My Internet connection has been down for the past five days. What’s really struck me is how very dependent I’ve become on Internet-based resources for my daily life.
I won’t get into my frustrations with Verizon other than to say that while many employees there have been working quite hard to get my line back up again, too often that work has involved convincing Verizon higher-ups that the customer (that’ll be me) actually wanted his service restored.
The pattern was that as soon as one supervisor was convinced to dispatch someone, there’d be a shift change. The convincing, first by me of a new customer agent, then of the new supervisor by the agent, would have to be done all over again.
As I submit this, the line is still down. It’s been almost a week since the line became unusable. Note that I have a business service. I have no idea how bad the response would have been for a consumer line.
I haven’t been totally without the Internet. I’ve been using dial-up since the problem started, but it’s a weak substitute for the always-on T-1. And the dial-up supports neither mail to my email@example.com address nor my Web site. It turns out that most of my day-to-day activities, at work and home, involve accessing the ’Net in some way.
I feel like I’m in the news Dark Ages, having gone from actively seeking news from many sources to being at the mercy of the commercial TV channels. I amaze myself at the random topics I now habitually google based on some mention in the news.It seems I’m becoming a personification of the adage of knowing more and more about less and less.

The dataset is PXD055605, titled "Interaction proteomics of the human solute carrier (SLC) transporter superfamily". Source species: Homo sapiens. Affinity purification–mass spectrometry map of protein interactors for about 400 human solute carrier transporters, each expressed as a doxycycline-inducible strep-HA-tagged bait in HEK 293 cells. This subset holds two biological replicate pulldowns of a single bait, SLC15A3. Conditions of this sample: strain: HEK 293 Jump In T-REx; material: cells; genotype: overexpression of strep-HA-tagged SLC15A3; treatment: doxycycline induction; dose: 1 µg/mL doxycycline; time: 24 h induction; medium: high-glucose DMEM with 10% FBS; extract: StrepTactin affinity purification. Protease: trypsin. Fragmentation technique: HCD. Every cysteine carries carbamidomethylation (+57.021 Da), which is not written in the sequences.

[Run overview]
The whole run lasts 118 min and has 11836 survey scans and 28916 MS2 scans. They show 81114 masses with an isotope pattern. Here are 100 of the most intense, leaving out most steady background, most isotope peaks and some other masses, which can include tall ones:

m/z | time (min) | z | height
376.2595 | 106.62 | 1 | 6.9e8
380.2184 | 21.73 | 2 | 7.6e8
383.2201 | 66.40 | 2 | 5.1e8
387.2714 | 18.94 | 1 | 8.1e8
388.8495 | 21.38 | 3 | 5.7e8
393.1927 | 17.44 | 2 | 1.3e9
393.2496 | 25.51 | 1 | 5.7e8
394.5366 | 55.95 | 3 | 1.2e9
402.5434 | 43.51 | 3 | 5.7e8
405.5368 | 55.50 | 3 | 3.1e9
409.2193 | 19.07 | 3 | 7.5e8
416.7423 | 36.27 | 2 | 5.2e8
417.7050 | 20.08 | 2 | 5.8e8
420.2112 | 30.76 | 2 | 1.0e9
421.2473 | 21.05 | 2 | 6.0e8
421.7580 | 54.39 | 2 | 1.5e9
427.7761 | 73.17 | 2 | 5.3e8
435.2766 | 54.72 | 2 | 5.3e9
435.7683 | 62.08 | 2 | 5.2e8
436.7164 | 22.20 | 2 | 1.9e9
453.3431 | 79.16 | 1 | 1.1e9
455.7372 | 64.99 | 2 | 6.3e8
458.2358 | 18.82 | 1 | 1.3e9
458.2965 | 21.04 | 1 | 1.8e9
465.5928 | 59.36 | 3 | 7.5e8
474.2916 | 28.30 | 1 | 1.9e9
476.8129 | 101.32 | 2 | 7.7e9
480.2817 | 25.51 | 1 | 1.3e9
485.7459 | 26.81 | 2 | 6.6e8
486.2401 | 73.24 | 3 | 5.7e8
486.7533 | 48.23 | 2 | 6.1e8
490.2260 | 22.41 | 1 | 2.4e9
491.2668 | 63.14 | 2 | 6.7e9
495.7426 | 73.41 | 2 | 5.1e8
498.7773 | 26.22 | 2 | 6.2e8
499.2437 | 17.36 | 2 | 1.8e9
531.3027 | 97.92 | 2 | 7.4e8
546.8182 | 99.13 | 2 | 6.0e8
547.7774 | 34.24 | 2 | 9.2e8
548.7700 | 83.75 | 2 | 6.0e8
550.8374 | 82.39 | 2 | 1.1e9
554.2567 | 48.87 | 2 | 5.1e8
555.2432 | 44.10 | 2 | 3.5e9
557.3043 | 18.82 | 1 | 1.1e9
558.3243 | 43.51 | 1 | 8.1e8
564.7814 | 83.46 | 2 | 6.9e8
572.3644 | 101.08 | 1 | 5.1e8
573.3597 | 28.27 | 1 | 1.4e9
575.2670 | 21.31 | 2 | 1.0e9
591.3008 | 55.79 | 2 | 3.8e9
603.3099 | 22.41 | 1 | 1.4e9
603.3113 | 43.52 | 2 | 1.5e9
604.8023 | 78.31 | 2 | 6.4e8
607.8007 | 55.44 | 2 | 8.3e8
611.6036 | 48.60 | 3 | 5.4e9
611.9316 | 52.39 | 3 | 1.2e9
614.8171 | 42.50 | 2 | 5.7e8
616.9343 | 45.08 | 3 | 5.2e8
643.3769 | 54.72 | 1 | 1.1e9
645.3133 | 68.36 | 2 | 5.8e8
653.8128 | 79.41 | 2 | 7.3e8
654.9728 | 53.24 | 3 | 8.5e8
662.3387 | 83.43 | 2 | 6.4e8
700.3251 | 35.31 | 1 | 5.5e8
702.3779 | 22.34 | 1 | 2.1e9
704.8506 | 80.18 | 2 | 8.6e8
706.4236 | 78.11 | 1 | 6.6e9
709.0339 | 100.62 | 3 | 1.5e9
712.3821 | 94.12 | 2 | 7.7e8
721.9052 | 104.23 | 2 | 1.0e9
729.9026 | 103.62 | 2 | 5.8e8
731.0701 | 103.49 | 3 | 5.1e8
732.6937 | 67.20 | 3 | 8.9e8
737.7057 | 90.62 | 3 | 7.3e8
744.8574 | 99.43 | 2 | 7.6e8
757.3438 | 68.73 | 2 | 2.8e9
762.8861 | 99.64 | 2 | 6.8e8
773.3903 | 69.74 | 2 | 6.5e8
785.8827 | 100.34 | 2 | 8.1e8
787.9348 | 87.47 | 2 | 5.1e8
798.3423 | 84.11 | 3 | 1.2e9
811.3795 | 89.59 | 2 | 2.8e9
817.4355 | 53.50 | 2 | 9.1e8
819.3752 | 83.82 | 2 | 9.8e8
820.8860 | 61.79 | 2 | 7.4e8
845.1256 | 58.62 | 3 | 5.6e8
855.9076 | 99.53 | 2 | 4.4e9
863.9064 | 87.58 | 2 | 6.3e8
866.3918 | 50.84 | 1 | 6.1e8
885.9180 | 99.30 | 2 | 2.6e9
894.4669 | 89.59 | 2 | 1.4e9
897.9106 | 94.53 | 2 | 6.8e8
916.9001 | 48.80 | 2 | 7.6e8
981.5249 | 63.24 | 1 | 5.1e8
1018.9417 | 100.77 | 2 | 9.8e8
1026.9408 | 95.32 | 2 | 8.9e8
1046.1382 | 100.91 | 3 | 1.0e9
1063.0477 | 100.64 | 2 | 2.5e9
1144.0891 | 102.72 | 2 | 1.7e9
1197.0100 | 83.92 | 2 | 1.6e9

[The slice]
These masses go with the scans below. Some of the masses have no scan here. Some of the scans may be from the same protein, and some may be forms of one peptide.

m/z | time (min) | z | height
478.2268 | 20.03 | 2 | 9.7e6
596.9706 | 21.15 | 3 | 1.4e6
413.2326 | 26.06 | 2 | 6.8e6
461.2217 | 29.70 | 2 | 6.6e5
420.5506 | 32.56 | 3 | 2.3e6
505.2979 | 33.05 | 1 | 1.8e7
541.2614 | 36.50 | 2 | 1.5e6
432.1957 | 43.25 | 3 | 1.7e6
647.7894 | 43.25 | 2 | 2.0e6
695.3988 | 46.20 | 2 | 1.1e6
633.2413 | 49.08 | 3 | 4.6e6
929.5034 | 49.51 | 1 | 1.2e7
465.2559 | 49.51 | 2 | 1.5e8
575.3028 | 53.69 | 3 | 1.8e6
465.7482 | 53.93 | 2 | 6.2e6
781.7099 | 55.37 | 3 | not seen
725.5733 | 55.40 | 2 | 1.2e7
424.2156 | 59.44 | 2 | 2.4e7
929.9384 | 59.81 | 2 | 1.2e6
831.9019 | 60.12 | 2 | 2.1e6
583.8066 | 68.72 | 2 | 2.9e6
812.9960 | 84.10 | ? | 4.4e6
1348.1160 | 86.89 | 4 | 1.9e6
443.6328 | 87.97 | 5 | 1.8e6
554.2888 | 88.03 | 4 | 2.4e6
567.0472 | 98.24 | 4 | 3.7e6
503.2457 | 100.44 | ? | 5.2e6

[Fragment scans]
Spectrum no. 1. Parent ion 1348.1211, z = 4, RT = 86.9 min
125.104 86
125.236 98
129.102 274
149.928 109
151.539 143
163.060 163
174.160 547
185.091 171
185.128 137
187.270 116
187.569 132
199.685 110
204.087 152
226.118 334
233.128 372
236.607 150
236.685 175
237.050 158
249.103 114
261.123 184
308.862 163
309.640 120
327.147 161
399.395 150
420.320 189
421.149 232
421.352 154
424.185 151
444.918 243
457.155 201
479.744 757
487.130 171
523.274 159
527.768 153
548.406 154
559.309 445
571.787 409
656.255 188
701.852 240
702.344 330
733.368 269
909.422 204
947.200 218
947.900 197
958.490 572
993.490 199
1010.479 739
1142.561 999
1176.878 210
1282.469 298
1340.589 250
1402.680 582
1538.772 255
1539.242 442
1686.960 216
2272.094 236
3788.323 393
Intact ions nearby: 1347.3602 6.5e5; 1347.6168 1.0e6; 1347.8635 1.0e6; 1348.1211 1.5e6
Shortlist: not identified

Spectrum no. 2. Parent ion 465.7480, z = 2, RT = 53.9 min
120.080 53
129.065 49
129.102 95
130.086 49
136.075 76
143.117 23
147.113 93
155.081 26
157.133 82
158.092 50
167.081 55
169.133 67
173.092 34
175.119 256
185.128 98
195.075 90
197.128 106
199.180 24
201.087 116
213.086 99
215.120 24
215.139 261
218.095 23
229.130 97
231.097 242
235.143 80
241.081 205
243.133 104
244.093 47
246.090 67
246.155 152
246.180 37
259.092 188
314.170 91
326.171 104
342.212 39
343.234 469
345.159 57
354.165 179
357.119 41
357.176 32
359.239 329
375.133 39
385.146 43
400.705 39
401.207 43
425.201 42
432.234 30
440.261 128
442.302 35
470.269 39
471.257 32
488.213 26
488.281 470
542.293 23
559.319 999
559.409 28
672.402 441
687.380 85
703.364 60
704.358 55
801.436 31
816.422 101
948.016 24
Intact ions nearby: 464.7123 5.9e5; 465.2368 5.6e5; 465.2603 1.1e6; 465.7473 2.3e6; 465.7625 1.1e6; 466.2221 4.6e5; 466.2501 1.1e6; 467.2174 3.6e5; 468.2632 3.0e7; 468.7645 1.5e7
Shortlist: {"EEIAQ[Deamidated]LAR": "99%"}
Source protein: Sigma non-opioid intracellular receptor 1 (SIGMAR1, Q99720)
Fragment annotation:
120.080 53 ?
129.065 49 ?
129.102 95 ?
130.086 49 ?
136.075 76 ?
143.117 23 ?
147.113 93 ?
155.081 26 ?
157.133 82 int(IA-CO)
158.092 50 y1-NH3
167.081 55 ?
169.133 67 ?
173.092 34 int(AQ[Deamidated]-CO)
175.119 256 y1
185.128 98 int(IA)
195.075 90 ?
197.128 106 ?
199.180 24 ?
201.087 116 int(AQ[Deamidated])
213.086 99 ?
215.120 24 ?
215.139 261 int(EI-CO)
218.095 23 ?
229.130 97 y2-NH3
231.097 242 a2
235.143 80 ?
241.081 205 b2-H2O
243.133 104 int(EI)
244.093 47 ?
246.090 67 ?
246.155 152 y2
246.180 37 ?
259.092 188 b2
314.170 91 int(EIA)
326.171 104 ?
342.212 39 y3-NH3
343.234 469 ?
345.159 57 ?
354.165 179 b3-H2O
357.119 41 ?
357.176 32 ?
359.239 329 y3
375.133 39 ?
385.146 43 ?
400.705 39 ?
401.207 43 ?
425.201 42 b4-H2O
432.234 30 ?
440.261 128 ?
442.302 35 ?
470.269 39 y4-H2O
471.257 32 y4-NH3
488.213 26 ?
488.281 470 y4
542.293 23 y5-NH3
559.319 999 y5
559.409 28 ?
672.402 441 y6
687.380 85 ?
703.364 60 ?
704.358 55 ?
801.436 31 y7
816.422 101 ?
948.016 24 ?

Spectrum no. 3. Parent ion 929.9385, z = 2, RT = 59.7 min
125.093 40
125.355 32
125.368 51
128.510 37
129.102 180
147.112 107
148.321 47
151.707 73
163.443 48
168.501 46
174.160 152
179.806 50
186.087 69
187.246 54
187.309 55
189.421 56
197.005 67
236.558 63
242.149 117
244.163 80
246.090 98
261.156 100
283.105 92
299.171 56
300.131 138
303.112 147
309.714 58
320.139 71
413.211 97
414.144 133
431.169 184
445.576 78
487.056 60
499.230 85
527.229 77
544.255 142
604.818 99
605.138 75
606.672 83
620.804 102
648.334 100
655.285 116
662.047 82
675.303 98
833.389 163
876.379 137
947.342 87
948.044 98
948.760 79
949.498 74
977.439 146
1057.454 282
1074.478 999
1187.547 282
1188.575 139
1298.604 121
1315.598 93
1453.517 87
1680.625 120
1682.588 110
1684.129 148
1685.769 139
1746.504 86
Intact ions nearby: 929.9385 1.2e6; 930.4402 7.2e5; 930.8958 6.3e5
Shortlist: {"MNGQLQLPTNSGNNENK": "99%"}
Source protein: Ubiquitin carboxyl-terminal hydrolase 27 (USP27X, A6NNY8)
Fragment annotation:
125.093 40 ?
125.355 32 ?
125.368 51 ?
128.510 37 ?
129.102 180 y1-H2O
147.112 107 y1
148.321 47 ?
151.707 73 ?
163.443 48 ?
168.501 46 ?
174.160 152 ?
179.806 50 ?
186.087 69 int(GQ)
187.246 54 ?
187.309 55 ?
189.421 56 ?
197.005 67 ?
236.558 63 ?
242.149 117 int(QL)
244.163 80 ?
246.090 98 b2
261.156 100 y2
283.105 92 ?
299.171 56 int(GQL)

I also use the ’Net extensively in my Harvard day job. I have to keep current on security topics and threats and monitor university activities. I also need good connectivity for my consulting and research.
I’m embarrassed to say I’ve been caught not practising what I preach: I’ve neglected my back-up Web site for the past six months, so it’s far from being up-to-date. I’ll be happy when (if) Verizon gets my connectivity back and, at least for a little while, may recognize my current state of dependency.
Disclaimer:Harvard has no opinion that I know of about my T-1 outage, so the above represents my own thoughts.
–Bradner is a consultant with Harvard University’s University Information Systems. He can be reached firstname.lastname@example.org.